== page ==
The problem was fixed by using traditional boat handling techniques from the 19th century. I learned to always back wind the jib, using it to force the bow onto the other tack. It worked perfectly. She never again failed to come about, even in seven foot waves and 30 kt winds.

    I suggest painting the tips of your yards and sprits. Paint the tips of the yards one color and the tips of the sprits another.
     
  4. 176inches
    Joined: Apr 2012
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    Location: NW Ohio

    176inches Junior Member

    She failed to come about. With the helm to the lee, she came up fairly close to the wind, then stalled before it even started luffing. As I said, the problem was solved when I tightened the mizzen tack downhaul. The problem was only on one tack: the mizzen was too far out from the mast and full of wind so it resisted getting closer. Lug sails lie on one side of the mast. Each of the two of them are on different sides so they generally balance each other but the mizzen is critical for tacking. I was pleasantly surprised at how pulling on the tack downhaul solved the problem. Nothing like hands-on experience to figure out traditional sails.

    Thanks for the paint suggestion. I was going to mark them M (main) and Z (mizzen), but I do have blue and white paint.
     
  5. Tad
    Joined: Mar 2002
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    Location: Flattop Islands

    Tad Boat Designer

    Sounds like she turned out great, the whole learning to use her and getting everything sorted the way you want is another adventure........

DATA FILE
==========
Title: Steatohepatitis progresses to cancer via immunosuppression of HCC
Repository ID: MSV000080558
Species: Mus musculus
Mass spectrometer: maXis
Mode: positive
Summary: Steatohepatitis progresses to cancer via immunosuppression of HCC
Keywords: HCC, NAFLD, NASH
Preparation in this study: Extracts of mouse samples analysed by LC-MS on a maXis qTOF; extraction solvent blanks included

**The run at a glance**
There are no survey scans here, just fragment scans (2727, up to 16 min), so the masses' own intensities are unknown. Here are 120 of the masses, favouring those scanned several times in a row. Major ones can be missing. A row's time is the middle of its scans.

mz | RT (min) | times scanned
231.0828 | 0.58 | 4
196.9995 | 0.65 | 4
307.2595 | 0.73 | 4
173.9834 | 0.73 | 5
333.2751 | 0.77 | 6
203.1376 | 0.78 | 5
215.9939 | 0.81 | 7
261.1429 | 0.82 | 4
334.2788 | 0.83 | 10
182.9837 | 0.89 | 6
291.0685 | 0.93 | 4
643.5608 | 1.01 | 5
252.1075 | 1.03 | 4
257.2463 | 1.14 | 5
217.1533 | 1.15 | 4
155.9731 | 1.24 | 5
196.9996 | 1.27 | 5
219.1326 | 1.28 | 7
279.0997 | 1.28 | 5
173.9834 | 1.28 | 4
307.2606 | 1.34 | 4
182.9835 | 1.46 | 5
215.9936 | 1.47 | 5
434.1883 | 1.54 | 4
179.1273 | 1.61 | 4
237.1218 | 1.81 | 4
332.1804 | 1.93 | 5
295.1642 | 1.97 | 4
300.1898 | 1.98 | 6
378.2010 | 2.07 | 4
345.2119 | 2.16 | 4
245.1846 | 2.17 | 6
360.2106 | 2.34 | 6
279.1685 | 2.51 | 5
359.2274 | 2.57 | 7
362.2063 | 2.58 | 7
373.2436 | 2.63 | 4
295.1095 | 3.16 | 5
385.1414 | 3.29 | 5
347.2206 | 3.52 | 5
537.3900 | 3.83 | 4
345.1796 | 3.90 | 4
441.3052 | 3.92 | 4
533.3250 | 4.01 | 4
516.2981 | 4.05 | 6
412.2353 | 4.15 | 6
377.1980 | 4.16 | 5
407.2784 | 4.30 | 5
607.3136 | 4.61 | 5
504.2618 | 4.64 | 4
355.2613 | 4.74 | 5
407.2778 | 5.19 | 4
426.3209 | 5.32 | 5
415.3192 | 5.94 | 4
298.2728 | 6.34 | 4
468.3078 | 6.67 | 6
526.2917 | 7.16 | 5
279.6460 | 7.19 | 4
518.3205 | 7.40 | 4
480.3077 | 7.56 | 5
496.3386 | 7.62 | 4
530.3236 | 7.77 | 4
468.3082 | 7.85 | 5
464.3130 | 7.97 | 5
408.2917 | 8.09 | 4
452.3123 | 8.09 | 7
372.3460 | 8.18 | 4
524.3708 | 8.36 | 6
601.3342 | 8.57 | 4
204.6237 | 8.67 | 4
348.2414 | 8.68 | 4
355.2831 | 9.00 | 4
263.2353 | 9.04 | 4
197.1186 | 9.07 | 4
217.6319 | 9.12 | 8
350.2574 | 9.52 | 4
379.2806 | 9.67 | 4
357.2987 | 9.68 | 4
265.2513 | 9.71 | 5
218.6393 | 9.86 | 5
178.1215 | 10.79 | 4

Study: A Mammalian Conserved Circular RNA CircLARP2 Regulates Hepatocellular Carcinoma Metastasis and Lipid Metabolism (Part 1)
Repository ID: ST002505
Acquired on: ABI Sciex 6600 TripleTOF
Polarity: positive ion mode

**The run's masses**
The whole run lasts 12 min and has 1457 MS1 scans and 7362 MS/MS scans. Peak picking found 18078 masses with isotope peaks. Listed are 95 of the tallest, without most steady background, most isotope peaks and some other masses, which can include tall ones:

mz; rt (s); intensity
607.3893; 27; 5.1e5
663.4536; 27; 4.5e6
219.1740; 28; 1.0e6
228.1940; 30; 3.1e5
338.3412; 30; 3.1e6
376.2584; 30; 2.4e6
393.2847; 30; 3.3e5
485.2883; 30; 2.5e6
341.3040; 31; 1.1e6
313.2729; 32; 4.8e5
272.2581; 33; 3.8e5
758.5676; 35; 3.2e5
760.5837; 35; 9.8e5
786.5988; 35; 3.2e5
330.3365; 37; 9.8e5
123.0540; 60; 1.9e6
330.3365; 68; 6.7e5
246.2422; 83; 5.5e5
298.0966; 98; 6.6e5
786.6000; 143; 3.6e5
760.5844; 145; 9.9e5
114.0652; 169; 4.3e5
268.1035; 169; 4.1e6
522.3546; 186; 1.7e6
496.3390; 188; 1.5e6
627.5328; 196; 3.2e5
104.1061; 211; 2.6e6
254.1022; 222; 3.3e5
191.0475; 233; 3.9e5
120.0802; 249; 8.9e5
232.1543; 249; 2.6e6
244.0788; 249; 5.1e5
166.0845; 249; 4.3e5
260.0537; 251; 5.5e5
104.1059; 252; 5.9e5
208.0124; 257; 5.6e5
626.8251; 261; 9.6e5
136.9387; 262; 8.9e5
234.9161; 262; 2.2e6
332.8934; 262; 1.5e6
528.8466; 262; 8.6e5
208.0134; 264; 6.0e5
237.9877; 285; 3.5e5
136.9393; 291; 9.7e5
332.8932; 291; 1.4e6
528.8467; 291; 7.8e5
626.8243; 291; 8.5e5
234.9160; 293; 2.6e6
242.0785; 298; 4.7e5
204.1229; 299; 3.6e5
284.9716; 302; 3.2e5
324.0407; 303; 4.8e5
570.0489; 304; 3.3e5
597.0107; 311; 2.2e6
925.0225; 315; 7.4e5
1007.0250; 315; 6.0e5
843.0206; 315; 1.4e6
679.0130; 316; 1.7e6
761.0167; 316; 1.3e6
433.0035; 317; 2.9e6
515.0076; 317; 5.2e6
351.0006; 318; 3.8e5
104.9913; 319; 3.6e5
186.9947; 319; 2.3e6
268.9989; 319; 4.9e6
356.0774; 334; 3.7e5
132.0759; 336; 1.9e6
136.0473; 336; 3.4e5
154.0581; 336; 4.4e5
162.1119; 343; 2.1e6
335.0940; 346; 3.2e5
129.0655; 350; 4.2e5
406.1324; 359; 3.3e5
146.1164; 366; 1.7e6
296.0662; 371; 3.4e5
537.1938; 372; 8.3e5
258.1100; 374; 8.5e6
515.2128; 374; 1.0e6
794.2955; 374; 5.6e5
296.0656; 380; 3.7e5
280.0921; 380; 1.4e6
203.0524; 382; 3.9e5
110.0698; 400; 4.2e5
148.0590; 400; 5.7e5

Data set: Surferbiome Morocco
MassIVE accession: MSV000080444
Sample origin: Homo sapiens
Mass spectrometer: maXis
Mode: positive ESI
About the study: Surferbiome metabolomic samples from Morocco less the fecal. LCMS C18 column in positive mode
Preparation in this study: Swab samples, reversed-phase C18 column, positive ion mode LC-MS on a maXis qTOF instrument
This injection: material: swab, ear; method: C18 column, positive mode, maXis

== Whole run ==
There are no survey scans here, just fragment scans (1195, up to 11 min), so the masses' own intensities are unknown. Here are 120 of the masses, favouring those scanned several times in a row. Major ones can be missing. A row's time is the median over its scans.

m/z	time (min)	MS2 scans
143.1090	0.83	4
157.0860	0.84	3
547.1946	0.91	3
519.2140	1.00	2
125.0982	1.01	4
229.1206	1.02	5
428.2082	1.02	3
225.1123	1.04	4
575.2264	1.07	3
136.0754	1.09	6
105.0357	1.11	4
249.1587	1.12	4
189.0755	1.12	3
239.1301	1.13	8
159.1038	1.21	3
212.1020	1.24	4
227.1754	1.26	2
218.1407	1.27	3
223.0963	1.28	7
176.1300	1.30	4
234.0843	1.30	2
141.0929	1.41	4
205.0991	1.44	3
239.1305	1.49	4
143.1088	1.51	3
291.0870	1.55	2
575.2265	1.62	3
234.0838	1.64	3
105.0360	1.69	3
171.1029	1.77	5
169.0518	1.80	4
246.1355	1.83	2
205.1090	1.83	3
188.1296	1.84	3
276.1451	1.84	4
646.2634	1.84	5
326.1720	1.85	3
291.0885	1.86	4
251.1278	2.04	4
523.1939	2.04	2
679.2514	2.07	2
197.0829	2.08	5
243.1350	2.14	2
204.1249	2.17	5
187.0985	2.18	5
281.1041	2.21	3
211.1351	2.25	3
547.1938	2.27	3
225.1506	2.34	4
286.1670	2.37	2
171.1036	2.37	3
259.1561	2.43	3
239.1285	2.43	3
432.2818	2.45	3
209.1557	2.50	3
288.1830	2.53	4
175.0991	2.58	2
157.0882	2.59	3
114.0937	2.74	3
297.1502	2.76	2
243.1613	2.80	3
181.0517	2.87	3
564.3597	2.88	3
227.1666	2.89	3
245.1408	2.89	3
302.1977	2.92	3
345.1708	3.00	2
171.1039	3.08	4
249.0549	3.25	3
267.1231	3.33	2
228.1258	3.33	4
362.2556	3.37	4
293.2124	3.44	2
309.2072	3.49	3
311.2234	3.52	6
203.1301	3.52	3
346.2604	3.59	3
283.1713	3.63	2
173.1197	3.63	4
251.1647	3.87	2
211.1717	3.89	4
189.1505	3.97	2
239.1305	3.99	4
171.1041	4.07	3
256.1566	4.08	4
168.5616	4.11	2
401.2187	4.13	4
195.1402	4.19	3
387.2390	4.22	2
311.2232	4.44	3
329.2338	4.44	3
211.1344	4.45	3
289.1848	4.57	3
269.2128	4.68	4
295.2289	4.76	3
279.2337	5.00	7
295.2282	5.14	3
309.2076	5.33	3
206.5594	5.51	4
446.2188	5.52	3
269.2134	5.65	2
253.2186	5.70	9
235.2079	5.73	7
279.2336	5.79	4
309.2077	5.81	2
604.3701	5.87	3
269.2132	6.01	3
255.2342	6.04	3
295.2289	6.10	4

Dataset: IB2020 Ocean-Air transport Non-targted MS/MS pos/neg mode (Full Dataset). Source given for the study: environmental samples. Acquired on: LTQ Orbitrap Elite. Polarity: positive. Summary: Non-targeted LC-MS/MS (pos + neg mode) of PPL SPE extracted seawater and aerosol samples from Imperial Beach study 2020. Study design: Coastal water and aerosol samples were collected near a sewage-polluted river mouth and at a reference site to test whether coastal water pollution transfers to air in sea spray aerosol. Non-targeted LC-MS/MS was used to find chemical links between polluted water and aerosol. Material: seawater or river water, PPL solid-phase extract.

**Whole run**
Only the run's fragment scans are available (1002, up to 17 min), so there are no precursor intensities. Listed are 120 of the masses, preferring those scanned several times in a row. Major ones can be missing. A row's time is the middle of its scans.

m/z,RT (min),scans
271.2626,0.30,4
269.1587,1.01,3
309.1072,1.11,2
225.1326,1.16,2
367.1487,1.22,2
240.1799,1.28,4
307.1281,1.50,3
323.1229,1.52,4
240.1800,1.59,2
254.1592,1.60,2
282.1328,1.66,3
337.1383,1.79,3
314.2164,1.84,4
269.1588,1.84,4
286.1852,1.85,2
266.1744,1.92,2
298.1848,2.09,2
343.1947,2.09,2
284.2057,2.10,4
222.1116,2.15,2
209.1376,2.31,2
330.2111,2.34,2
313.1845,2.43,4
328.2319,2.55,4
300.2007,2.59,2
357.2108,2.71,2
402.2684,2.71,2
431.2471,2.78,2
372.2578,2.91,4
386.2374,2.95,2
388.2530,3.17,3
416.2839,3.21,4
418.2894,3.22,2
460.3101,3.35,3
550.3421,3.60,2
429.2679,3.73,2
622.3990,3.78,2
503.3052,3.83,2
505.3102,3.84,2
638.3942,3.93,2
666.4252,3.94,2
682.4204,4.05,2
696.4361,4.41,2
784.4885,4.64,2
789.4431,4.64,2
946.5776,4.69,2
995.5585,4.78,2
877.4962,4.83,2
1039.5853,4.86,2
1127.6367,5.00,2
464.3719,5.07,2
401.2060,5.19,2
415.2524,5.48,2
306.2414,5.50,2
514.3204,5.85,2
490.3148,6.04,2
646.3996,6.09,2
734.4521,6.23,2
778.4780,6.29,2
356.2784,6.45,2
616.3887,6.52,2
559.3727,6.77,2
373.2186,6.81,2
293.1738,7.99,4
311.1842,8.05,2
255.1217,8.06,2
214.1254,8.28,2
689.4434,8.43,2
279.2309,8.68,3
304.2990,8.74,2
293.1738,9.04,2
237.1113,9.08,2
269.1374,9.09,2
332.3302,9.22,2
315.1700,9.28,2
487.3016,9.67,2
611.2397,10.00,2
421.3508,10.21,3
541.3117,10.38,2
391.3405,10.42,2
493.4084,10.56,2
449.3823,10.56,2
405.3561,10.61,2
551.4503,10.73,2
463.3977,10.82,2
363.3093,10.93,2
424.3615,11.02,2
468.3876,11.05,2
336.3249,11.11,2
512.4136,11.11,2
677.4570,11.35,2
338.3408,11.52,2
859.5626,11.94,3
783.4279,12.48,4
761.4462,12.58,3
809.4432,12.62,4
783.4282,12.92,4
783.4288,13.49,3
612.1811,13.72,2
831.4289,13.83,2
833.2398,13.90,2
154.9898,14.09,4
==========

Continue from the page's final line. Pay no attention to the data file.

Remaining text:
Besides downhaul/halyard tension, there's another trick for tacking a cat-ketch in challenging conditions. Say there's little wind and a lumpy chop so the boat has little speed. As you go into the tack ease the main sheet and push the mizzen boom into the wind, she'll come right round.........split rigs are great.....
     
  6. 176inches
    Joined: Apr 2012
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    Location: NW Ohio

    176inches Junior Member

    Thanks Tad. I tried turning the main boom into the wind but it made no difference. Never having sailed a split rig before, I didn't know that the mizzen is the one that controls the tack.
     

  7. 176inches
    Joined: Apr 2012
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    Location: NW Ohio

    176inches Junior Member

    Today I dried out the boat and inspected the underside more carefully. I can actually see the tiny gaps between the garboard and the centerboard trunk along the slot, on one side only it seems. I can't believe I could be so careless. Anyway, the leak will be fixed (hopefully) this week.

    I painted the forward tips of the mizzen yard and sprit blue so I could tell them apart from the main ones, which I left alone. It will be easy to remember: Blue at the Mizzen is the last of Patrick O'Brian's series of nautical novels of Master and Commander fame. The naval lore that they are packed with has proven handy more than once.